News recently broke that the Russian government had approved a COVID-19 vaccine, appearing to give it bragging rights over the USA and other countries developing vaccines. They’ve even announced that members of President Putin’s family have been inoculated with the new vaccine. However, this Sputnik V vaccine is, like its namesake space probe, more a symbolic boast than anything. And unlike in the space race in 1958, Russia is actually behind in the COVID-19 vaccine race of 2020.
What drug approval really means
Drug approval operates country by country, and any government can “approve” anything they want. Moreover, exactly what constitutes “approval” differs from country to country. Some countries have multiple stages of approval that can’t really be compared to the approval processes in other countries. So, the Russian government has “approved” Sputnik V. But that doesn’t mean Sputnik V is the answer to our hopes — in terms of either medical evidence or production capacity.
The Sputnik V vaccine is an adenovirus vector vaccine, most similar to the ChAdOx1 vaccine invented by Oxford University and produced by AstraZeneca and its international manufacturers. But compared to ChAdOx1, Sputnik V is actually very far behind:
- It has only passed small Phase 1 and Phase 2 trials with a non-final dosing schedule in dozens of patients, whereas ChAdOx1 has passed larger trials with a final dosing schedule in thousands of patients.
- The Phase 3 trial on Sputnik V has only just been announced and will only begin dosing in September, while ChAdOx1 has already enrolled over ten thousand patients over the last month.
- The data on Sputnik V is still being kept largely secret, while ChAdOx1 has been the subject of both clinical and preclinical peer-reviewed publications.
- AstraZeneca has spent the summer making production, packaging, and distribution agreements with a range of partners including Catalent, CEPI, GAVI, and the Serum Institute of India, while Sputnik V has only begun this process and has no firm production partners outside Russia.
- AstraZeneca and its partners are already setting up production facilities to produce up to 800 million doses in 2020, and two billion in 2021. Russia hopes to be producing 5 million doses of Sputnik V per month by the end of 2020, making it unlikely the country can achieve even domestic herd immunity using this vaccine in 2021, even if it does everything it says it’ll do.
This situation can be summarized thusly:
Some of the other vaccines, like the ones from Moderna and Pfizer/BiONTech, are similarly advanced to ChAdOx1. They have peer-reviewed evidence of immunogenicity, are already well into a Phase 3 trial, and set to produce a billion doses or more in 2021. Others, like those from Sinovac, Sinopharm, and CanSinoBio, all based in China, are behind these, but ahead of Sputnik V. Still others, like the protein vaccines from Novavax, Eli Lilly, etc, haven’t yet entered human trials, but have a much smoother path to producing billions of doses than Sputnik V does.
The bottom line: Sputnik V is several months behind the actual leaders, has less prospect of true mass production and gives no sign of catching up. Many of the manufacturing partners which could help Russia make more doses of Sputnik V are already executing agreements with competing vaccine programs that they made months ago.
Sputnik V approval is a gamble
The Russian government’s decision to “approve” Sputnik V is a boast, a gamble, an attempt to gain more support from other countries for its program, but it’s not the kind of considered judgment of safety and efficacy on the basis of firm clinical evidence which usually underlies a drug or vaccine approval in the developed world. They hope that by announcing this approval they can find more partners to manufacture it, and more countries to buy it than they would by being more reserved. And they can put great articles about it in their state press, including, of course, Sputnik International.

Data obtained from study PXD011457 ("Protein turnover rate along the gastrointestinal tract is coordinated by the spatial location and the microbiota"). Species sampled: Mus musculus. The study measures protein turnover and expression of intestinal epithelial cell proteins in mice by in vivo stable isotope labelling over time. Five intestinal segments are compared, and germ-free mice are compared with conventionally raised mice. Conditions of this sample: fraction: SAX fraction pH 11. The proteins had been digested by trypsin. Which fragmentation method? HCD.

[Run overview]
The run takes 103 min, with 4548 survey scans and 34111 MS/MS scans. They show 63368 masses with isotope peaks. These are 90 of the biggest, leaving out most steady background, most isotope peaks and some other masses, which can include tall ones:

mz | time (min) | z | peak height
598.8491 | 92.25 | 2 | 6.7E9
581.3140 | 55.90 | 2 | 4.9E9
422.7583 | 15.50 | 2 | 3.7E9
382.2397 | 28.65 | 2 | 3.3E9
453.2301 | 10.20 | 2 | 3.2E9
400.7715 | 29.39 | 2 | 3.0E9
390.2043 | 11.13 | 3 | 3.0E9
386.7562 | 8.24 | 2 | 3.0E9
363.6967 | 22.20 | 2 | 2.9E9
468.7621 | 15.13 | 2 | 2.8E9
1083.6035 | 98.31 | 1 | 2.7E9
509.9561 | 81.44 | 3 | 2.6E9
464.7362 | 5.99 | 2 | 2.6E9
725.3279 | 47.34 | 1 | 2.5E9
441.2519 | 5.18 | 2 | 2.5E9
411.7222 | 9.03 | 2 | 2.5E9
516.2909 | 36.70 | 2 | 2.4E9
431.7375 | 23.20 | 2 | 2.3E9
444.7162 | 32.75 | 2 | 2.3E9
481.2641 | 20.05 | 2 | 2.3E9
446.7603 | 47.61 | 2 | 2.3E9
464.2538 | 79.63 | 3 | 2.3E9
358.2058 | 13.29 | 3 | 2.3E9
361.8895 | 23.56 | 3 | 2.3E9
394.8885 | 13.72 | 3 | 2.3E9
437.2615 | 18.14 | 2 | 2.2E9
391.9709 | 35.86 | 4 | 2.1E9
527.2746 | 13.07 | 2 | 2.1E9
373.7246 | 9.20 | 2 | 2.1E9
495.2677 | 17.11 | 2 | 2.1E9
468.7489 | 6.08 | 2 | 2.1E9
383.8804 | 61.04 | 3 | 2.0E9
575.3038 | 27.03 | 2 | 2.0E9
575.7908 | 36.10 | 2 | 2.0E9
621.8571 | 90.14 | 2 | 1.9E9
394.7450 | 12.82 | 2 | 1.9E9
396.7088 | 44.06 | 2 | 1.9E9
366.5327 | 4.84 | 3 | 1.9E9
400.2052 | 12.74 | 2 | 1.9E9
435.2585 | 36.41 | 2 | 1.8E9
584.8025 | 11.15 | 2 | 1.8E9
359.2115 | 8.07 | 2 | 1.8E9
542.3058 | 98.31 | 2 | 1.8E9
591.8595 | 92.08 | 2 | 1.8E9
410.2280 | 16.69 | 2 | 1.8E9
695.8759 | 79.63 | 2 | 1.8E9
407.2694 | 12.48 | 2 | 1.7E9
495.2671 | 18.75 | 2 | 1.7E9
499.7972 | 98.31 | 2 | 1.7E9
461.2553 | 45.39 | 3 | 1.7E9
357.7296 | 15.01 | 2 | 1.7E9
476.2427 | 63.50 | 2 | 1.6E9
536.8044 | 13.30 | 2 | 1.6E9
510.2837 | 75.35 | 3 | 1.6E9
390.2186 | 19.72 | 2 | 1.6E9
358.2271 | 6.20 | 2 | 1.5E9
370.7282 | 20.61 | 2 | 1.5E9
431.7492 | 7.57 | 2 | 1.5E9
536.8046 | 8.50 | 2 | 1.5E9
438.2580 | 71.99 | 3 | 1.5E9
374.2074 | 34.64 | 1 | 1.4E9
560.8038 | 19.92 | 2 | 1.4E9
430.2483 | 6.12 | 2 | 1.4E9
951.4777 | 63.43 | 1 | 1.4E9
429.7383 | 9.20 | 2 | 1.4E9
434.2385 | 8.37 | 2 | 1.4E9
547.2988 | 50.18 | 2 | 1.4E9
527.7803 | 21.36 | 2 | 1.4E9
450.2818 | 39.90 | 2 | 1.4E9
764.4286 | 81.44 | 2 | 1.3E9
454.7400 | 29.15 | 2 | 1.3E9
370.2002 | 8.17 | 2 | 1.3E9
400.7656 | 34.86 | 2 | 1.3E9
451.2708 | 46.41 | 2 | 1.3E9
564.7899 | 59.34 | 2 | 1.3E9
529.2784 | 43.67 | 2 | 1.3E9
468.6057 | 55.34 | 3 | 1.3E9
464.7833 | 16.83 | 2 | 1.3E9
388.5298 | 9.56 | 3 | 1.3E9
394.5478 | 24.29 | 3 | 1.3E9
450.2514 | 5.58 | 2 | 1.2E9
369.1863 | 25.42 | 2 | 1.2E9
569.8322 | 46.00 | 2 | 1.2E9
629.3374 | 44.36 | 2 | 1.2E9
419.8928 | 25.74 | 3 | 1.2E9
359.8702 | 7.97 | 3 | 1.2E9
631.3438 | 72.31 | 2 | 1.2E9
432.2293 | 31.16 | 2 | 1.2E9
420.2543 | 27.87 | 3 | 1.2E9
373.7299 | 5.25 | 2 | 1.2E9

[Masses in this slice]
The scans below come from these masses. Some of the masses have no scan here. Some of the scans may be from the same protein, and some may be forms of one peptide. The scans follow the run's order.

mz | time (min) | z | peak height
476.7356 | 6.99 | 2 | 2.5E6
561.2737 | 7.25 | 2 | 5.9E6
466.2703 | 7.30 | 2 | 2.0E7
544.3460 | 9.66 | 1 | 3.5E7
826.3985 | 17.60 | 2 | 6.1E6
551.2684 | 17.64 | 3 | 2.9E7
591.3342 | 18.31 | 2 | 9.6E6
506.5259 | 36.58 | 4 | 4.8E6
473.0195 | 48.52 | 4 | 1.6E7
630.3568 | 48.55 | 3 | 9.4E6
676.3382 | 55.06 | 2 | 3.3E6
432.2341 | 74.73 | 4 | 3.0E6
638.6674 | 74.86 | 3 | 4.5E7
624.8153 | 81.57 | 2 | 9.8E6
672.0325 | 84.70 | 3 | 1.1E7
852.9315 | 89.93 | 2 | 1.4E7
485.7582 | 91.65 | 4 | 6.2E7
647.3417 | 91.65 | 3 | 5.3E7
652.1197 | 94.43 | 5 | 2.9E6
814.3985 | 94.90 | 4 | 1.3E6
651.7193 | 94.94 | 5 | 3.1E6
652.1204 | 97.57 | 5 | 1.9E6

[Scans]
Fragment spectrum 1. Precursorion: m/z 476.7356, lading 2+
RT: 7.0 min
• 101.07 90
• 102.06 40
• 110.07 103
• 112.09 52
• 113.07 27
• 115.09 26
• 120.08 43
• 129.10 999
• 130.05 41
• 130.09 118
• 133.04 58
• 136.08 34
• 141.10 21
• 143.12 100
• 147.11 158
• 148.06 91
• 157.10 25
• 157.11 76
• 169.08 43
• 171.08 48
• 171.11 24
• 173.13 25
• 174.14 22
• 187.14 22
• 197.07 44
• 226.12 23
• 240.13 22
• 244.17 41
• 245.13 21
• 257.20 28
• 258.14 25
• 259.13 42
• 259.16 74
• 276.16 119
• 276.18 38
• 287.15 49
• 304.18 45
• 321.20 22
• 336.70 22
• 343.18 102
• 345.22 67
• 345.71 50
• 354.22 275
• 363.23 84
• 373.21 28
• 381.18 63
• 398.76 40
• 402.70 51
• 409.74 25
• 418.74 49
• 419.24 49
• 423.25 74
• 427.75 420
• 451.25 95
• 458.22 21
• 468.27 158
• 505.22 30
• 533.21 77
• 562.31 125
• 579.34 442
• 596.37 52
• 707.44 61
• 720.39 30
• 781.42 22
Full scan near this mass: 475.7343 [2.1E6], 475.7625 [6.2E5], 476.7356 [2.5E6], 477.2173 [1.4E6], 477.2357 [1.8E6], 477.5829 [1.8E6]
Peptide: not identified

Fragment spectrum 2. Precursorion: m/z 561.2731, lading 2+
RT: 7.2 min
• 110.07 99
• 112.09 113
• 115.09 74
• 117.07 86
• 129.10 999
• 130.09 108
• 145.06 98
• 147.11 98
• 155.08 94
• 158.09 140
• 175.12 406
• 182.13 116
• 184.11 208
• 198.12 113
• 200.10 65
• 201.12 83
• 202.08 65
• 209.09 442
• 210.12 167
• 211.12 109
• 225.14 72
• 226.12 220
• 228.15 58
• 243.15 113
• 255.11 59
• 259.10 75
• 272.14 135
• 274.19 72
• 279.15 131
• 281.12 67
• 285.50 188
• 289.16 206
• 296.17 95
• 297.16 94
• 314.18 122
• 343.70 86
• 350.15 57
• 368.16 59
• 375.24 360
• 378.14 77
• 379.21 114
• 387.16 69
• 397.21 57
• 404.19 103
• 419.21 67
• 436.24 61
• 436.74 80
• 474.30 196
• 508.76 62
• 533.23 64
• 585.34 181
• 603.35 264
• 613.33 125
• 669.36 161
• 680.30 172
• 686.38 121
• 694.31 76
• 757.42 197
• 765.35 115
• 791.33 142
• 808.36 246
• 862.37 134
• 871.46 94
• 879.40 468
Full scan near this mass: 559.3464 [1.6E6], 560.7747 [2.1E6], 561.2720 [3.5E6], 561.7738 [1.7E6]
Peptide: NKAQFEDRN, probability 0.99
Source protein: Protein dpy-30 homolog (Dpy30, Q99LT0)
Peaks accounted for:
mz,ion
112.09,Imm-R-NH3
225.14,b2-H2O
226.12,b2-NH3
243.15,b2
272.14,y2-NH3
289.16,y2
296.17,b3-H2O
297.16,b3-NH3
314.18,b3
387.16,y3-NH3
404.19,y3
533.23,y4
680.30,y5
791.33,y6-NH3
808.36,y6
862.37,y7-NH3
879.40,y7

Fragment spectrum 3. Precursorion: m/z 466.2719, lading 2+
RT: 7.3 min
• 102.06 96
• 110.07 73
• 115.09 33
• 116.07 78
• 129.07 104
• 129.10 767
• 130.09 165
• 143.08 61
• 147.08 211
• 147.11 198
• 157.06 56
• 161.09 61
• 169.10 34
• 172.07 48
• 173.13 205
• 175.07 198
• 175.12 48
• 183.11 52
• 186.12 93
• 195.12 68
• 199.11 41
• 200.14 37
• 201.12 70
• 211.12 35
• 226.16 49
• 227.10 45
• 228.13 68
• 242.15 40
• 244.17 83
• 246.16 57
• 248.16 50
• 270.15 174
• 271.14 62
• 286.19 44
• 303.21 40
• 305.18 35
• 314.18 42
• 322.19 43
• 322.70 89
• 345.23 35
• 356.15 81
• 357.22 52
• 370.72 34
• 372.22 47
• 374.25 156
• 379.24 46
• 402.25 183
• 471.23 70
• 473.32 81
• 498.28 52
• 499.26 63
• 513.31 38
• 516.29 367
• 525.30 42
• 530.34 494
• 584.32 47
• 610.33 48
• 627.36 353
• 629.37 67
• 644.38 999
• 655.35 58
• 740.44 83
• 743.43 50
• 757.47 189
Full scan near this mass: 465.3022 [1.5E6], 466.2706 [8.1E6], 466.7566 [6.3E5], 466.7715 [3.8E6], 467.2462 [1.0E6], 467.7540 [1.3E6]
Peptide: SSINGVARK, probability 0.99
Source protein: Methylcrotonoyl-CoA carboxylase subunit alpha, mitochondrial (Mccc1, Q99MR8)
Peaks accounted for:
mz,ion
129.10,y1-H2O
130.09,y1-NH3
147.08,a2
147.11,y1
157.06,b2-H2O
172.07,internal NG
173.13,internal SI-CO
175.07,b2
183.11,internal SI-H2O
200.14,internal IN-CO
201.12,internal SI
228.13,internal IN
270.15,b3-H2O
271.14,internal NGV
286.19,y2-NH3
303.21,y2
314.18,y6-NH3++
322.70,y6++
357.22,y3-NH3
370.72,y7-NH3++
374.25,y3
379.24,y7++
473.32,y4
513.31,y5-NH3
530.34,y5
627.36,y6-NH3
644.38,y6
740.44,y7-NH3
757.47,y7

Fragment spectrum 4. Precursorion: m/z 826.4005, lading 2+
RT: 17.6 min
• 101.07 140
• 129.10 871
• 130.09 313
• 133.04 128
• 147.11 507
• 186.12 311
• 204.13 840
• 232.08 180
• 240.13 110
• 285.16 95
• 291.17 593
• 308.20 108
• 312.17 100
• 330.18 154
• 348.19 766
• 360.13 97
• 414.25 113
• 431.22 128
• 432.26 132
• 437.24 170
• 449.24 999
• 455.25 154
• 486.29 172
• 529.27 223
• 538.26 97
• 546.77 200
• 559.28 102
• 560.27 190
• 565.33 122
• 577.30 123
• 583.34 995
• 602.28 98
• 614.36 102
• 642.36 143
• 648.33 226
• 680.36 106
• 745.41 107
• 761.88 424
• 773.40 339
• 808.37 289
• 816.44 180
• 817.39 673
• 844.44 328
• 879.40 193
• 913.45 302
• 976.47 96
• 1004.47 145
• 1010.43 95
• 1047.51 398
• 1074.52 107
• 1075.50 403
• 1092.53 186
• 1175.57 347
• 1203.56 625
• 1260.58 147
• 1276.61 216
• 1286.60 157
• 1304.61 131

If it later turns out that Sputnik V works, Russia will have beaten the USA and other countries to the punch (nominally, even if not substantively). If not, well that’s why it’s a gamble. And while some in the press have used the phrase “Russian Roulette” to refer to this gamble, it’s actually relatively low stakes: this approval does not mean that Sputnik V will be widely distributed immediately. This approval doesn’t allow that (there’s a later stage approval that does), and a majority of Russian doctors surveyed don’t have confidence that it’s safe and effective. Even if they did think the vaccine would be effective, Russia won’t have large enough quantities to vaccinate people for months, at least.
It will be great if Sputnik V does work, and Russia can find partners to mass manufacture it (their announced target is one billion doses before the end of the pandemic). If current announcements from other firms all come true, the world will still not have enough doses for global herd immunity before the end of 2021. Any additional dose is a good thing, but right now, Russia’s vaccine doesn’t look likely to help the rest of the world. Who wouldn’t rather manufacture another vaccine that is further along?
We saw this same situation in miniature in China in July, when Cansino’s vaccine was cleared by the state research institute to enter a Phase 3 trial with PLA soldiers for subjects. Some media misreported this news as a final approval, but China was quick to dispel it. The Russian government, by contrast, in a longstanding tradition, seems happy to boast.
This news doesn’t really change anything. Sputnik V will still succeed if it gives good evidence of safety and efficacy in well-run trials and is mass manufactured. If not, it’ll fail. An experimental vaccine by another name is no more sweet.